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Investing like an entrepreneur: 7 lessons from the Global Entrepreneur Report 2020

Between low interest rates and volatility in the equity market, the financial environment is uncertain today. What strategies do entrepreneurs prefer to protect their capital and unlock capital gains and better returns? To answer this question, the sixth edition of our Global Entrepreneur Report surveyed 1,132 entrepreneurs from 19 countries, examining the main trends in their private investments for the year 2019. Discover their key lessons.

1. The equities market remains the predominant asset class

Up 60% in five years: over the past few years, equities have appreciated significantly according to the S&P 500 index. Entrepreneurs invest up to 19% in the equity market. The result: significant potential for capital gains. In this context, it is no surprise that listed equities remain the number one asset in portfolios. However, the sharp increase in volatility, observed from 2018 onwards, is prompting shareholders to exercise a certain degree of caution, which is reflected in the diversification of their assets.

2. Entrepreneurs invest first in their business(es) 

All entrepreneurs trust in their lucky stars. That's why they invest a large part of their wealth in creating their companies. They know their company inside out and are confident that it will perform better than the market average. Between 2018 and 2019, the proportion of their invested assets rose from 17% to 19%. This movement is attributable to the drop in bond interest rates, which lowered the overall return on portfolios.

3. Low rates encourage a certain diversification

Interest rates are low and likely to remain so. Of the 19 countries we surveyed, only three have key rates of 5% or more: India, Indonesia and Turkey. In five countries, these rates vary between 0% and 2%, while in eight other countries they are zero or negative. This situation is reflected in the behavior of entrepreneurs, who reallocated their share of bond investments from 18% to 14% in one year. How are these funds allocated? Preferably in favor of their company's securities, investments abroad, other unlisted companies, real estate investments and purchases of securities in other currencies.

4. Cash, a sense of financial security

Liquidity still accounts for 13% of portfolios, compared with 16% in the previous year. Entrepreneurs are keenly aware of the lack of return, but they also want to remain alert to investment opportunities. Above all, cash is seen as a low-risk asset.

5. Sustainable investment still proving its merit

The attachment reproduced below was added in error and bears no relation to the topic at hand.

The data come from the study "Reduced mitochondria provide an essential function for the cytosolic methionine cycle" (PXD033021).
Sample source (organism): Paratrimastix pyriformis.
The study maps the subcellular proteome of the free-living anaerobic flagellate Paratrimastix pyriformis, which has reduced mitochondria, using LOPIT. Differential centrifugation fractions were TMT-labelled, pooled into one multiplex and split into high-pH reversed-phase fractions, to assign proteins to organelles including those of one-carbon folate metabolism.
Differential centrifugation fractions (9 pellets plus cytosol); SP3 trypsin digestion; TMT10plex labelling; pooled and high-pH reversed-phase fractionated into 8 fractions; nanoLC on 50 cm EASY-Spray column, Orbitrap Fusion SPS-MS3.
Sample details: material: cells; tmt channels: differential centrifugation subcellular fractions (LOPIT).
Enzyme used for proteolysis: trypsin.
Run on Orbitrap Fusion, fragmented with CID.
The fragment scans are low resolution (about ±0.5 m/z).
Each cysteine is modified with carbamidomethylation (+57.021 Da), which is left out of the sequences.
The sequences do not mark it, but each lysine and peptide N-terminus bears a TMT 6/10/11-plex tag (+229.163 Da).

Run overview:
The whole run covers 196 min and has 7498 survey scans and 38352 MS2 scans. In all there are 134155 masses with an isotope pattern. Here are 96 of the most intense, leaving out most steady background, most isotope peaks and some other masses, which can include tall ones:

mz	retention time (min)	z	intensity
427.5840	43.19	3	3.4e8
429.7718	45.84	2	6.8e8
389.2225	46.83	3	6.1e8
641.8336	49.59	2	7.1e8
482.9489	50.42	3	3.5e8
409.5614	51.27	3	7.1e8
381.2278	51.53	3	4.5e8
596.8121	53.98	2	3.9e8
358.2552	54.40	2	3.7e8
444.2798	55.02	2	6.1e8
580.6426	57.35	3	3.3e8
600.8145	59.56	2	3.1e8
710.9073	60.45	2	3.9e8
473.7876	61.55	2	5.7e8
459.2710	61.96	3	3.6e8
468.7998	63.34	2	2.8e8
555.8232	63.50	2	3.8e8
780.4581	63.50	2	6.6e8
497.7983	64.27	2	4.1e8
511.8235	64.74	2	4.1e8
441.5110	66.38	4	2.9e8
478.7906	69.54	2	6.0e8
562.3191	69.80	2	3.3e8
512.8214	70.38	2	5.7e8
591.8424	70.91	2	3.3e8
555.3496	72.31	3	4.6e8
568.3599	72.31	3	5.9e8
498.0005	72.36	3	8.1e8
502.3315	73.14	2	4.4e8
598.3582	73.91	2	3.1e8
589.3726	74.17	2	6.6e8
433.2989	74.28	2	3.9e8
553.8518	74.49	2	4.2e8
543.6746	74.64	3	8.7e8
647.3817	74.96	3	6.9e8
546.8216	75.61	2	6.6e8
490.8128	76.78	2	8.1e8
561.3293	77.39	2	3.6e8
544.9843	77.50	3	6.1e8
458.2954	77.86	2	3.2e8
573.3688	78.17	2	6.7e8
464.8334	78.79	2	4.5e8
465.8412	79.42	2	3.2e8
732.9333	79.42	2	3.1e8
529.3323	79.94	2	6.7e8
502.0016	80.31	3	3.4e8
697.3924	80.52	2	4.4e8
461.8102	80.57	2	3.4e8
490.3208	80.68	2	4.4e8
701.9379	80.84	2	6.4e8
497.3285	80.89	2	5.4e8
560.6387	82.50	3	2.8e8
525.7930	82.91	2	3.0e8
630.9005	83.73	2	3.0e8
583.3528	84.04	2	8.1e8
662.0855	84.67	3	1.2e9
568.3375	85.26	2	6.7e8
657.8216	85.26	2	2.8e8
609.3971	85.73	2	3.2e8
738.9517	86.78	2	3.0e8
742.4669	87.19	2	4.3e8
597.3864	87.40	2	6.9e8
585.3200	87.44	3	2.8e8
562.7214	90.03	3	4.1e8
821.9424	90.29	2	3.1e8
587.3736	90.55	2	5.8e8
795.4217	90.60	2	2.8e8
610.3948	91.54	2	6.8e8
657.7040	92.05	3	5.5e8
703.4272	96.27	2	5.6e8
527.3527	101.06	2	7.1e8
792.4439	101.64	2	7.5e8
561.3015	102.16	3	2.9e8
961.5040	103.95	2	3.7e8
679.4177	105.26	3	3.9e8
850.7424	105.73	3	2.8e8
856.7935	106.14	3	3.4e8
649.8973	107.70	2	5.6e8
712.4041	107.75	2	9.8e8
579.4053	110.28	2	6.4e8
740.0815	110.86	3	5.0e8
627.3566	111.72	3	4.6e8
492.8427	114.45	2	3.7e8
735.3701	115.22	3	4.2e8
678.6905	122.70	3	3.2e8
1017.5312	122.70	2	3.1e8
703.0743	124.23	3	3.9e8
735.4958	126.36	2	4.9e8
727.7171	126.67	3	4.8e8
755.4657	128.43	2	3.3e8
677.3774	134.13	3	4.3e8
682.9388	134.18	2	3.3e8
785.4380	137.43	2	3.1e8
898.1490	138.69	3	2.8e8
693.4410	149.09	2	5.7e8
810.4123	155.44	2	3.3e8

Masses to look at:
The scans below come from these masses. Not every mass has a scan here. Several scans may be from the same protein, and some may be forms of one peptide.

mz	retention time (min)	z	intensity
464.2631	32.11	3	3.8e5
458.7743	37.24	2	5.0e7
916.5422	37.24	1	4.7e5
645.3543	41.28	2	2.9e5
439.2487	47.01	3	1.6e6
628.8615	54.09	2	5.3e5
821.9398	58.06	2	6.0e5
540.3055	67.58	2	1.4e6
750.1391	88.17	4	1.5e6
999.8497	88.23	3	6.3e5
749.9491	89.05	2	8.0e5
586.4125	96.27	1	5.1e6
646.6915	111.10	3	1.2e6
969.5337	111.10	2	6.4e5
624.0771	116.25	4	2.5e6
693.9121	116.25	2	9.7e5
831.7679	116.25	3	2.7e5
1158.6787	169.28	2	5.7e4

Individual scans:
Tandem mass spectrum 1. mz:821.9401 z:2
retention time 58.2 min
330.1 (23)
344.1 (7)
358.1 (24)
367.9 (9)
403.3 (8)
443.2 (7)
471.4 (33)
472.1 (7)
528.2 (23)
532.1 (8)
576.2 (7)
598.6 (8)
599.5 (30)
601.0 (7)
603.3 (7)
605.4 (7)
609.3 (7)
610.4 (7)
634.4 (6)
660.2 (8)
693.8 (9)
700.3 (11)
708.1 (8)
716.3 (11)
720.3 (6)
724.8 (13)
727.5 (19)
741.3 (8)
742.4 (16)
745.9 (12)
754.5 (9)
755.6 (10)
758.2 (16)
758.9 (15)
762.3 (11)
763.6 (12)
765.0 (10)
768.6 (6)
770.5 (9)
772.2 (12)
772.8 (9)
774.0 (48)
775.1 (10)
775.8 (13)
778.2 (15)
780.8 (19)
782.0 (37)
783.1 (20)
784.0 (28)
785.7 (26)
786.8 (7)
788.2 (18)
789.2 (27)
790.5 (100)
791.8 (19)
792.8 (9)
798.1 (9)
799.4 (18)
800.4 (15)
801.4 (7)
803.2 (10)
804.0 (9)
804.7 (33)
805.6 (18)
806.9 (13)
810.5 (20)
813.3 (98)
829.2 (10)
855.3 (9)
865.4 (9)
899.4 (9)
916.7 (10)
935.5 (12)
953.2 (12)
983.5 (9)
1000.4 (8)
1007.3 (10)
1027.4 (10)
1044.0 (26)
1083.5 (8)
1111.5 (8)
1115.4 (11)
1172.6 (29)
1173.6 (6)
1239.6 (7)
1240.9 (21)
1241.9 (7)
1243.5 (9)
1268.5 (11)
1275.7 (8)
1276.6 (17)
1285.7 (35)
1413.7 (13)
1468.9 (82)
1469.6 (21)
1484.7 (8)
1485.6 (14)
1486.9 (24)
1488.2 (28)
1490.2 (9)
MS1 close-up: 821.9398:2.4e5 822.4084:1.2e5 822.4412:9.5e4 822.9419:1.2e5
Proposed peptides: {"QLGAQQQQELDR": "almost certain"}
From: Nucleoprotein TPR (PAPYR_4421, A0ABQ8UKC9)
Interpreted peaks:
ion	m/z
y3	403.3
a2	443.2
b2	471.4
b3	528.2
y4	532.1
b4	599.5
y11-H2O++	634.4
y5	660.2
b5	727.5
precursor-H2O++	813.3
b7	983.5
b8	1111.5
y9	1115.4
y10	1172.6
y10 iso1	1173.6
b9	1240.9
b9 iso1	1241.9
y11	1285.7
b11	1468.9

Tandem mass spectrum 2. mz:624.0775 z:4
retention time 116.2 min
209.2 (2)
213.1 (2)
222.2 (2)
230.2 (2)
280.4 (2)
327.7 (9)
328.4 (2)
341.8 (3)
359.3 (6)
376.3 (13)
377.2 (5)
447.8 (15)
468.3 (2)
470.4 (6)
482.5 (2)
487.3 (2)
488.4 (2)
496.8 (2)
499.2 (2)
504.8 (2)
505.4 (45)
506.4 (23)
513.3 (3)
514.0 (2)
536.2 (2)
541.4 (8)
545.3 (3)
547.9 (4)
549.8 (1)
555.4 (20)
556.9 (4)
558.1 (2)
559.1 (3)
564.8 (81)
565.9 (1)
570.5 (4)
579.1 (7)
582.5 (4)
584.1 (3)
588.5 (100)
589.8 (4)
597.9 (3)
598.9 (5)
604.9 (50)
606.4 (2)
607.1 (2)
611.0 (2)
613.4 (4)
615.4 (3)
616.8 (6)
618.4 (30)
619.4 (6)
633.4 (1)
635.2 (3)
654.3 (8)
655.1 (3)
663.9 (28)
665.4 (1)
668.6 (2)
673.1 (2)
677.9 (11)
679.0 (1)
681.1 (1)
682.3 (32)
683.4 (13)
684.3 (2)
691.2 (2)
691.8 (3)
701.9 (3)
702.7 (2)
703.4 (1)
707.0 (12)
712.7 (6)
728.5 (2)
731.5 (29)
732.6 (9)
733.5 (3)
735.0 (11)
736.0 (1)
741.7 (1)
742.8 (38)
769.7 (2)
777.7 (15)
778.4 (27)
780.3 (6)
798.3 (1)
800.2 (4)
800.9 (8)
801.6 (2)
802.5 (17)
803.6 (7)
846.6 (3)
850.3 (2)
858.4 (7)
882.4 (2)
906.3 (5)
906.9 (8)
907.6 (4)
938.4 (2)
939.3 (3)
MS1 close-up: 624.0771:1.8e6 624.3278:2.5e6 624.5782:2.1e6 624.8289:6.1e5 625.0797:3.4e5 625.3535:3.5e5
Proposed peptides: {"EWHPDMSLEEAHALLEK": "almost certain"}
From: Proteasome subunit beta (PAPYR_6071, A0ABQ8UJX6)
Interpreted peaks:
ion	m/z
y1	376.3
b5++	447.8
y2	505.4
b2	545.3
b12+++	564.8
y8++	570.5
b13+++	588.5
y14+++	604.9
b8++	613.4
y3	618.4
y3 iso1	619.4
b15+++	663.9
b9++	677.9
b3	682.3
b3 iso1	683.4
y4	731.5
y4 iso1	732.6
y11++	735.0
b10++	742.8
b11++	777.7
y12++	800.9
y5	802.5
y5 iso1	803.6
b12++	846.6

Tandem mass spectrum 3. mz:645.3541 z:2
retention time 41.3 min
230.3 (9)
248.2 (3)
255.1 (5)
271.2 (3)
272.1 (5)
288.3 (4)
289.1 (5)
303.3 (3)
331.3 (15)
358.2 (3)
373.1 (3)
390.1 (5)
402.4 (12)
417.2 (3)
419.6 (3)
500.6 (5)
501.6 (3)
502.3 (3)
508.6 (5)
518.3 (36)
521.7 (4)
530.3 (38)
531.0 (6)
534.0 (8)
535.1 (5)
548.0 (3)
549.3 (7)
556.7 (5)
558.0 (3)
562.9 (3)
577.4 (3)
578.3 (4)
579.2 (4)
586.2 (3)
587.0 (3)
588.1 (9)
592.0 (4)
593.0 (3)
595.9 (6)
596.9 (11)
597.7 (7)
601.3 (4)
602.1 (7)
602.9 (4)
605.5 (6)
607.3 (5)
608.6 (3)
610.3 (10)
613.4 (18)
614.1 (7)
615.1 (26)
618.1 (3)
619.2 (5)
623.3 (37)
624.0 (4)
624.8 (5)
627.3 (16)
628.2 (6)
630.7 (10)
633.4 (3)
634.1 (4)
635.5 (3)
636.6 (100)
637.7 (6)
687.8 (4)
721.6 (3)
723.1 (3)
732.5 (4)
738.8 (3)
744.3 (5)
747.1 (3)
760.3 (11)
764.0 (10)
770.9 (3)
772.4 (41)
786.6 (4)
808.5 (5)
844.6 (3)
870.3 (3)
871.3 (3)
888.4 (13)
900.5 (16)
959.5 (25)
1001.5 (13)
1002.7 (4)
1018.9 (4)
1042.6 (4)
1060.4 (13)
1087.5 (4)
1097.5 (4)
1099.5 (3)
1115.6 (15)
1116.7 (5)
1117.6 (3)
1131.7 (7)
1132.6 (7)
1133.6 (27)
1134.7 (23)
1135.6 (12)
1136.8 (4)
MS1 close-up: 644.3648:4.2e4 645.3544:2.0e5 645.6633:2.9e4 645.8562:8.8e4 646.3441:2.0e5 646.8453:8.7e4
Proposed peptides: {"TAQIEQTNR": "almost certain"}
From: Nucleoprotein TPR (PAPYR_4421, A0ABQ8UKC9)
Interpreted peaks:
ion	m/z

Seventy percent of surveyed entrepreneurs are considering increasing the share of their portfolios devoted to sustainable investment. They understand that investors have a role to play in the environmental impact of companies. With only 4% of portfolios devoted to responsible funds, however, this is not yet a fundamental trend. How can this be explained? Of our surveyed entrepreneurs, 71% believe that by choosing sustainable investments, they will have to forego part of their return on investment. Nevertheless, 40% of them believe that over a period of five years or more, their gains may equal or outperform investments in other sectors.

6. Private equity to avoid market volatility

Low interest rates and an extremely volatile stock market offer little reassurance to entrepreneurs. Always interested in the life and development of companies, they look instead for capital gains in unlisted companies. They are willing to invest, even if it means locking up large sums of money for many years. This asset class allows them not only to diversify their portfolio, but also to escape the hazards of the financial markets.

7. Real estate, the appeal of specialized funds

Real estate is a tangible asset that protects against a possible return of inflation and provides regular income. It checks many boxes for investors, and high-income entrepreneurs have not been let down. Seventy-three percent of them invest in this asset class on a regular basis. In the face of growing market uncertainty, a significant rise in the share of real estate is likely to be seen in portfolios. In fact, it can be expected to rise from 10% to 18% of assets held. While entrepreneurs prefer direct ownership, in 2020 they have shown more interest in specialized funds or club deals, which bring together a small number of investors. Specialized funds enable them to diversify their real estate assets and, above all, to invest abroad by relying on the expertise of specialists, with the potential for a better return on investment.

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